The multixenobiotic defense mechanism (MXR) in aquatic organisms was recognized as a first-line defense system, and its potential use as an early biomarker of exposure to environmental stress has raised attention in the last two decades. To evaluate the relevance of this biomarker in the freshwater mussel Dreissena polymorpha, we studied its responsiveness within laboratory exposures to contaminants sequestered in freshwater sediments affected by moderate anthropogenic impact. The effectiveness of this biomarker was assessed by comparing the MXR-transporter activities determined in bivalves first with toxicity scores recorded with the D. rerio embryo developmental assay. Both bioassays were applied in the sediment contact test format. As a second evaluation approach, MXR activities determined in exposed mussels were compared with sediment-contamination data integrated into toxic units on the basis of acute toxicity to Daphnia magna. In D. polymorpha subjected to acute exposure with moderately polluted sediments, we detected limited (22-33 %) but statistically significant induction of MXR activity. Mean MXR activities significantly correlated with TU values computed for test sediments. MXR activities in mussels showed strong positive correlation with the metal load of sediments and proved to be unrelated to the contamination with polycyclic aromatic compounds. MXR activity in laboratory-exposed mussels showed low variability within treatments and thus reliably reflected even low contaminant differences between the negative reference and moderately polluted harbor sediments. The strong correlation found in this study between the MXR-transporter activity in exposed mussels and environmentally realistic sediment contamination underscores the fairly good sensitivity of this biomarker in laboratory testing conditions to signal the bioavailability of sediment bound contaminants, and it may also anticipate even the incidence of toxicity to biota. © 2015 Springer Science+Business Media.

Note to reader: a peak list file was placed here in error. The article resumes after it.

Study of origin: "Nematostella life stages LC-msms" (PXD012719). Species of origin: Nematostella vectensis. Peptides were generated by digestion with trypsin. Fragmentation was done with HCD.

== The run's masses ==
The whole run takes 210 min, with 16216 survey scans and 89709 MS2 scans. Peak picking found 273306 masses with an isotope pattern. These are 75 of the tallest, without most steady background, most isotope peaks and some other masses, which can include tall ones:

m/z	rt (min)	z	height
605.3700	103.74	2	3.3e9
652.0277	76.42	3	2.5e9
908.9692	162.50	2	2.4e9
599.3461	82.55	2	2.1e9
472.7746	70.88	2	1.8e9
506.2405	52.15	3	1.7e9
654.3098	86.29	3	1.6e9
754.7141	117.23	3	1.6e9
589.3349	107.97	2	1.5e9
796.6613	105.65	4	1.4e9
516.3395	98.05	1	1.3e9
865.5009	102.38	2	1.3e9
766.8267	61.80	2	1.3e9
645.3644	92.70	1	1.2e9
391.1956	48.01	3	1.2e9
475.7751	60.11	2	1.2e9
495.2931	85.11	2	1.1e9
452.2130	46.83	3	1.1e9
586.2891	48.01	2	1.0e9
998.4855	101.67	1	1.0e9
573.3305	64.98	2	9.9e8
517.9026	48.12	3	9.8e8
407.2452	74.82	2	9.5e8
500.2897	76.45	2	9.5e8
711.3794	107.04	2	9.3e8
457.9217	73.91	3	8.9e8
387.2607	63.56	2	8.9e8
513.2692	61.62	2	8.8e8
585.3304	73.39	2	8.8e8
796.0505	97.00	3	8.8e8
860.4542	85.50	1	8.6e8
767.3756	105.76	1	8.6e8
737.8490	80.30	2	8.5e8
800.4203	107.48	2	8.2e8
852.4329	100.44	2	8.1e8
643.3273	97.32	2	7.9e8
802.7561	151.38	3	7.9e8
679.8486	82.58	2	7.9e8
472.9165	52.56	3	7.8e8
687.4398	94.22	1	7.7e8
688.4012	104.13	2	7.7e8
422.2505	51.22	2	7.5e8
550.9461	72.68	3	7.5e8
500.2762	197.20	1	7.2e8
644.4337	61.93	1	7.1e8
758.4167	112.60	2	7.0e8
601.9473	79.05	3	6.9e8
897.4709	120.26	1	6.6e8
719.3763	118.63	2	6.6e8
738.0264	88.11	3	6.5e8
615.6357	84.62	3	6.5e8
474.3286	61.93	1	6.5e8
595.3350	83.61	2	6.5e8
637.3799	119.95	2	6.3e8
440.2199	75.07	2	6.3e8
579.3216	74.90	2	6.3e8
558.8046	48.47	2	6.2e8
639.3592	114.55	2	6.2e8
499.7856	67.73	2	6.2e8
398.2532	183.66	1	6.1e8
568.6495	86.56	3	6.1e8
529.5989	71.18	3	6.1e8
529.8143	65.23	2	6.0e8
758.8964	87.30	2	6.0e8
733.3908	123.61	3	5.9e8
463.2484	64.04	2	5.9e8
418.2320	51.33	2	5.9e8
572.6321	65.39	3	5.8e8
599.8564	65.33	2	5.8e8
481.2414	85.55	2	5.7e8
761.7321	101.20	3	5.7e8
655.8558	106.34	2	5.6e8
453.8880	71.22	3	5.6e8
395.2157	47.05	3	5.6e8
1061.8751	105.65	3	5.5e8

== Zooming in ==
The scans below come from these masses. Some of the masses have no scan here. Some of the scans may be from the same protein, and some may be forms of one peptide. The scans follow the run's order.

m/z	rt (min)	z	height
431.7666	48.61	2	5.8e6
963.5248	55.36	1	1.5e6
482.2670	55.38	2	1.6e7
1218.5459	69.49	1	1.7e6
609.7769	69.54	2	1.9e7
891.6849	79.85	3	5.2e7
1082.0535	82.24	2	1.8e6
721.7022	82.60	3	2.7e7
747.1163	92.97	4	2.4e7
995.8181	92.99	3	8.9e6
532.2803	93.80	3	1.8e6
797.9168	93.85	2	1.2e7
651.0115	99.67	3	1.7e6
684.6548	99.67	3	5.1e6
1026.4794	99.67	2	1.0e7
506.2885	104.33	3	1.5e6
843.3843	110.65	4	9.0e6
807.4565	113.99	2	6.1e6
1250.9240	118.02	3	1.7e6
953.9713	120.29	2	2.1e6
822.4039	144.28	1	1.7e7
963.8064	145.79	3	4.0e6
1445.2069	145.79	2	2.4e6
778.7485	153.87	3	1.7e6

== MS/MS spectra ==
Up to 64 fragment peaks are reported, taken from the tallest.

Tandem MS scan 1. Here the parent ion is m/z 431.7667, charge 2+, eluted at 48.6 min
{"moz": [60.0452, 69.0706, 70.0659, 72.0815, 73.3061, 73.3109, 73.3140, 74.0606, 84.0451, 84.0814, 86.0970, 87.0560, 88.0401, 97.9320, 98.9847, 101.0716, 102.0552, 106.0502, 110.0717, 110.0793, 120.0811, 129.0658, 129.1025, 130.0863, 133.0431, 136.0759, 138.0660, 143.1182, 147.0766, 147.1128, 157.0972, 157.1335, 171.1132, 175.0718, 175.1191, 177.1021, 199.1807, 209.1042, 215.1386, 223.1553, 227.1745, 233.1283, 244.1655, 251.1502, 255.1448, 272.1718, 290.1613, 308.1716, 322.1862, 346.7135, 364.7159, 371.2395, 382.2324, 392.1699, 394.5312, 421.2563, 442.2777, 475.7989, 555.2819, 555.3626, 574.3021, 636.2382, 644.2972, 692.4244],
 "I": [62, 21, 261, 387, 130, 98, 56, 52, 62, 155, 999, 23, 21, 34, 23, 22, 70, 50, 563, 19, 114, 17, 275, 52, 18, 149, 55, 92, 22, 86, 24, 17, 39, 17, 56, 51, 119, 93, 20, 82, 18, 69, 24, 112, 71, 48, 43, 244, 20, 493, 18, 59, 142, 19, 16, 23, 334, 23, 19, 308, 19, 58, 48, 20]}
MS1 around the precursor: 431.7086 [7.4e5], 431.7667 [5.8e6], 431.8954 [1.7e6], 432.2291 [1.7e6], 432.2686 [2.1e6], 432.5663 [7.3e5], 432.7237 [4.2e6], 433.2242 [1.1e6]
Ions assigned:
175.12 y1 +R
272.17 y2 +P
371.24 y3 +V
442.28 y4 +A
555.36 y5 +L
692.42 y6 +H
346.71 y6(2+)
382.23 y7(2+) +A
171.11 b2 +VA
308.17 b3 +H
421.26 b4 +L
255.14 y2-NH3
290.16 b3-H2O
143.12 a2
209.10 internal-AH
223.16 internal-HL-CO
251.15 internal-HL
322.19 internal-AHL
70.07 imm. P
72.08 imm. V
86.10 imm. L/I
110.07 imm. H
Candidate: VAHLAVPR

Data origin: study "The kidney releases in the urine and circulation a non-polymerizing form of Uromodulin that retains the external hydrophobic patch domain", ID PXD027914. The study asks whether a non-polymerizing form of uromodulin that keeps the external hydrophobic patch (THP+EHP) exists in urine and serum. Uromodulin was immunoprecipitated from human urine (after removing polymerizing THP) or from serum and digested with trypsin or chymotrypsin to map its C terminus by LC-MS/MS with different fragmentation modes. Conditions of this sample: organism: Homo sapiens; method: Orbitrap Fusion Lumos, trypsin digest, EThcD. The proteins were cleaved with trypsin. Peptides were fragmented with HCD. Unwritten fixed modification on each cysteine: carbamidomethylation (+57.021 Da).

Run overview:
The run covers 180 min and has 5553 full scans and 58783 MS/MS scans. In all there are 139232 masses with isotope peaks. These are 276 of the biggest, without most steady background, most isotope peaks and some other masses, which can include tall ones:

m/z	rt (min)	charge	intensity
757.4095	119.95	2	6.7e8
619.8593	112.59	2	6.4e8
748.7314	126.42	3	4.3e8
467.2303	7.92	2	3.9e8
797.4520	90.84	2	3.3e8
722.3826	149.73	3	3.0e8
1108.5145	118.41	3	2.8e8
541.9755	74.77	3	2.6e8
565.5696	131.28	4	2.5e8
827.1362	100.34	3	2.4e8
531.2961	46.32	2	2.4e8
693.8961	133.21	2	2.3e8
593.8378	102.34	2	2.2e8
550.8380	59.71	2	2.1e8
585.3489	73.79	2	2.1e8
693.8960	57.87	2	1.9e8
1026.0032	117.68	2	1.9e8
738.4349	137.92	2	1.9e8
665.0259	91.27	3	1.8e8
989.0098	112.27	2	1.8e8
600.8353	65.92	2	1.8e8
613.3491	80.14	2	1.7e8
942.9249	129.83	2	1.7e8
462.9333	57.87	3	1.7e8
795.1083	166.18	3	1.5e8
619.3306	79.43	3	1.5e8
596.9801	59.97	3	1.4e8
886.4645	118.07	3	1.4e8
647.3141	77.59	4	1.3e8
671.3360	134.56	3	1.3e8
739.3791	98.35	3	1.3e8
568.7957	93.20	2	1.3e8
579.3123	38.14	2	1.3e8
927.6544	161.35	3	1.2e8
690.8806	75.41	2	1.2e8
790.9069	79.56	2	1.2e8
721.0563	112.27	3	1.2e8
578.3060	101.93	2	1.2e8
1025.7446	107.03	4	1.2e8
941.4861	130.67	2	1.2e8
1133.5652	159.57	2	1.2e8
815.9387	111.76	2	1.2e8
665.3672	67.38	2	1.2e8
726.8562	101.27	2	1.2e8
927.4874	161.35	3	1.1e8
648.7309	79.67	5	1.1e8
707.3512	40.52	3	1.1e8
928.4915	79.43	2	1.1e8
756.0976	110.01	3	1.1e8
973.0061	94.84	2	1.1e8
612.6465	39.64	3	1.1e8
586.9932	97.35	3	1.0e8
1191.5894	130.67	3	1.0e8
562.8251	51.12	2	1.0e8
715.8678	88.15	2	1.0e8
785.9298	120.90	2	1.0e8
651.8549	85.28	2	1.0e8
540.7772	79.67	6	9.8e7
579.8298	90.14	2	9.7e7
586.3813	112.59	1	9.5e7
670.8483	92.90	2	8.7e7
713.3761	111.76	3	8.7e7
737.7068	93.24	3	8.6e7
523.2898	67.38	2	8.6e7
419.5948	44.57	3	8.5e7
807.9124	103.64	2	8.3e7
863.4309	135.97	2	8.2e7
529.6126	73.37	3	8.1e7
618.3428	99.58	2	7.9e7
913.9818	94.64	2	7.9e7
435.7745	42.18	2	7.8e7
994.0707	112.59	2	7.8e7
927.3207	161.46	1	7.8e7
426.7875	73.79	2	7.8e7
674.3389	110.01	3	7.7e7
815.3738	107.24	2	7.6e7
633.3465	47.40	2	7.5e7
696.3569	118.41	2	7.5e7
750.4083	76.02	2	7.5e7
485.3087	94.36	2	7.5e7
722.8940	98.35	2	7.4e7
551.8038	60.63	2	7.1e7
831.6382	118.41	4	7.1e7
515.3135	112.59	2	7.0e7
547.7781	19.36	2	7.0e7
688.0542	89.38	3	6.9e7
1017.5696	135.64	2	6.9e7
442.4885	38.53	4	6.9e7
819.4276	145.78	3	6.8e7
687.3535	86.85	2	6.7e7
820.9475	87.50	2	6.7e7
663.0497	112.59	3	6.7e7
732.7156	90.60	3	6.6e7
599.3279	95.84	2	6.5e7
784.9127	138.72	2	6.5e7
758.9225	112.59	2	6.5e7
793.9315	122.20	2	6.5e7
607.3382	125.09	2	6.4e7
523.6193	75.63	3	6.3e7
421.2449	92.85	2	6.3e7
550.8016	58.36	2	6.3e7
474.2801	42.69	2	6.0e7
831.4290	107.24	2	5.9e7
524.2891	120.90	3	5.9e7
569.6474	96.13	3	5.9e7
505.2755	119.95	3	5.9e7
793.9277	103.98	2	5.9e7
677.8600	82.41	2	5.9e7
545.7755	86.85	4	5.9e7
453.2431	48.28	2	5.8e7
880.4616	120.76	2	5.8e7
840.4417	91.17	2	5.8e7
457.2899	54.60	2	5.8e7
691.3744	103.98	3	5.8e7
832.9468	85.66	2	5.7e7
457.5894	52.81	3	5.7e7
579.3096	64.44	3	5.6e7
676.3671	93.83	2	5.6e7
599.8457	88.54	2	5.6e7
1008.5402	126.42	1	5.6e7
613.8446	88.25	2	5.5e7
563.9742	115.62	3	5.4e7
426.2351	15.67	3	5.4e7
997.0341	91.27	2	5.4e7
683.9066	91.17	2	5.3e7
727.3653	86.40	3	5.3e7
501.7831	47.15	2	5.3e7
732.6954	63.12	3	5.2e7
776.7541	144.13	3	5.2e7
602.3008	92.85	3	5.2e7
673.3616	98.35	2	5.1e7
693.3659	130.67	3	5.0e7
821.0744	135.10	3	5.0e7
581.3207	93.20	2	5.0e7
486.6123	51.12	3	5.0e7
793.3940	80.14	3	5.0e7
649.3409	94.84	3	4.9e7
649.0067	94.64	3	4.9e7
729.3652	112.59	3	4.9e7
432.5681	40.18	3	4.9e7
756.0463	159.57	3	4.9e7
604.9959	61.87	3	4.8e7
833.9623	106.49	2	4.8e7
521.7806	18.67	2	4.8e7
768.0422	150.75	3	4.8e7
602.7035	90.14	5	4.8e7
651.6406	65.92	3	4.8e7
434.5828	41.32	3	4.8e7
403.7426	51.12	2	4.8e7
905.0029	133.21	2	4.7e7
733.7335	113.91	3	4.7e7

Molnar A.,MTA PE Air Chemistry Research Group | Becsi Z.,University of Pannonia | Imre K.,MTA PE Air Chemistry Research Group | Gacser V.,University of Pannonia | Ferenczi Z.,Hungarian Meteorological Service
Aerosol and Air Quality Research | Year: 2016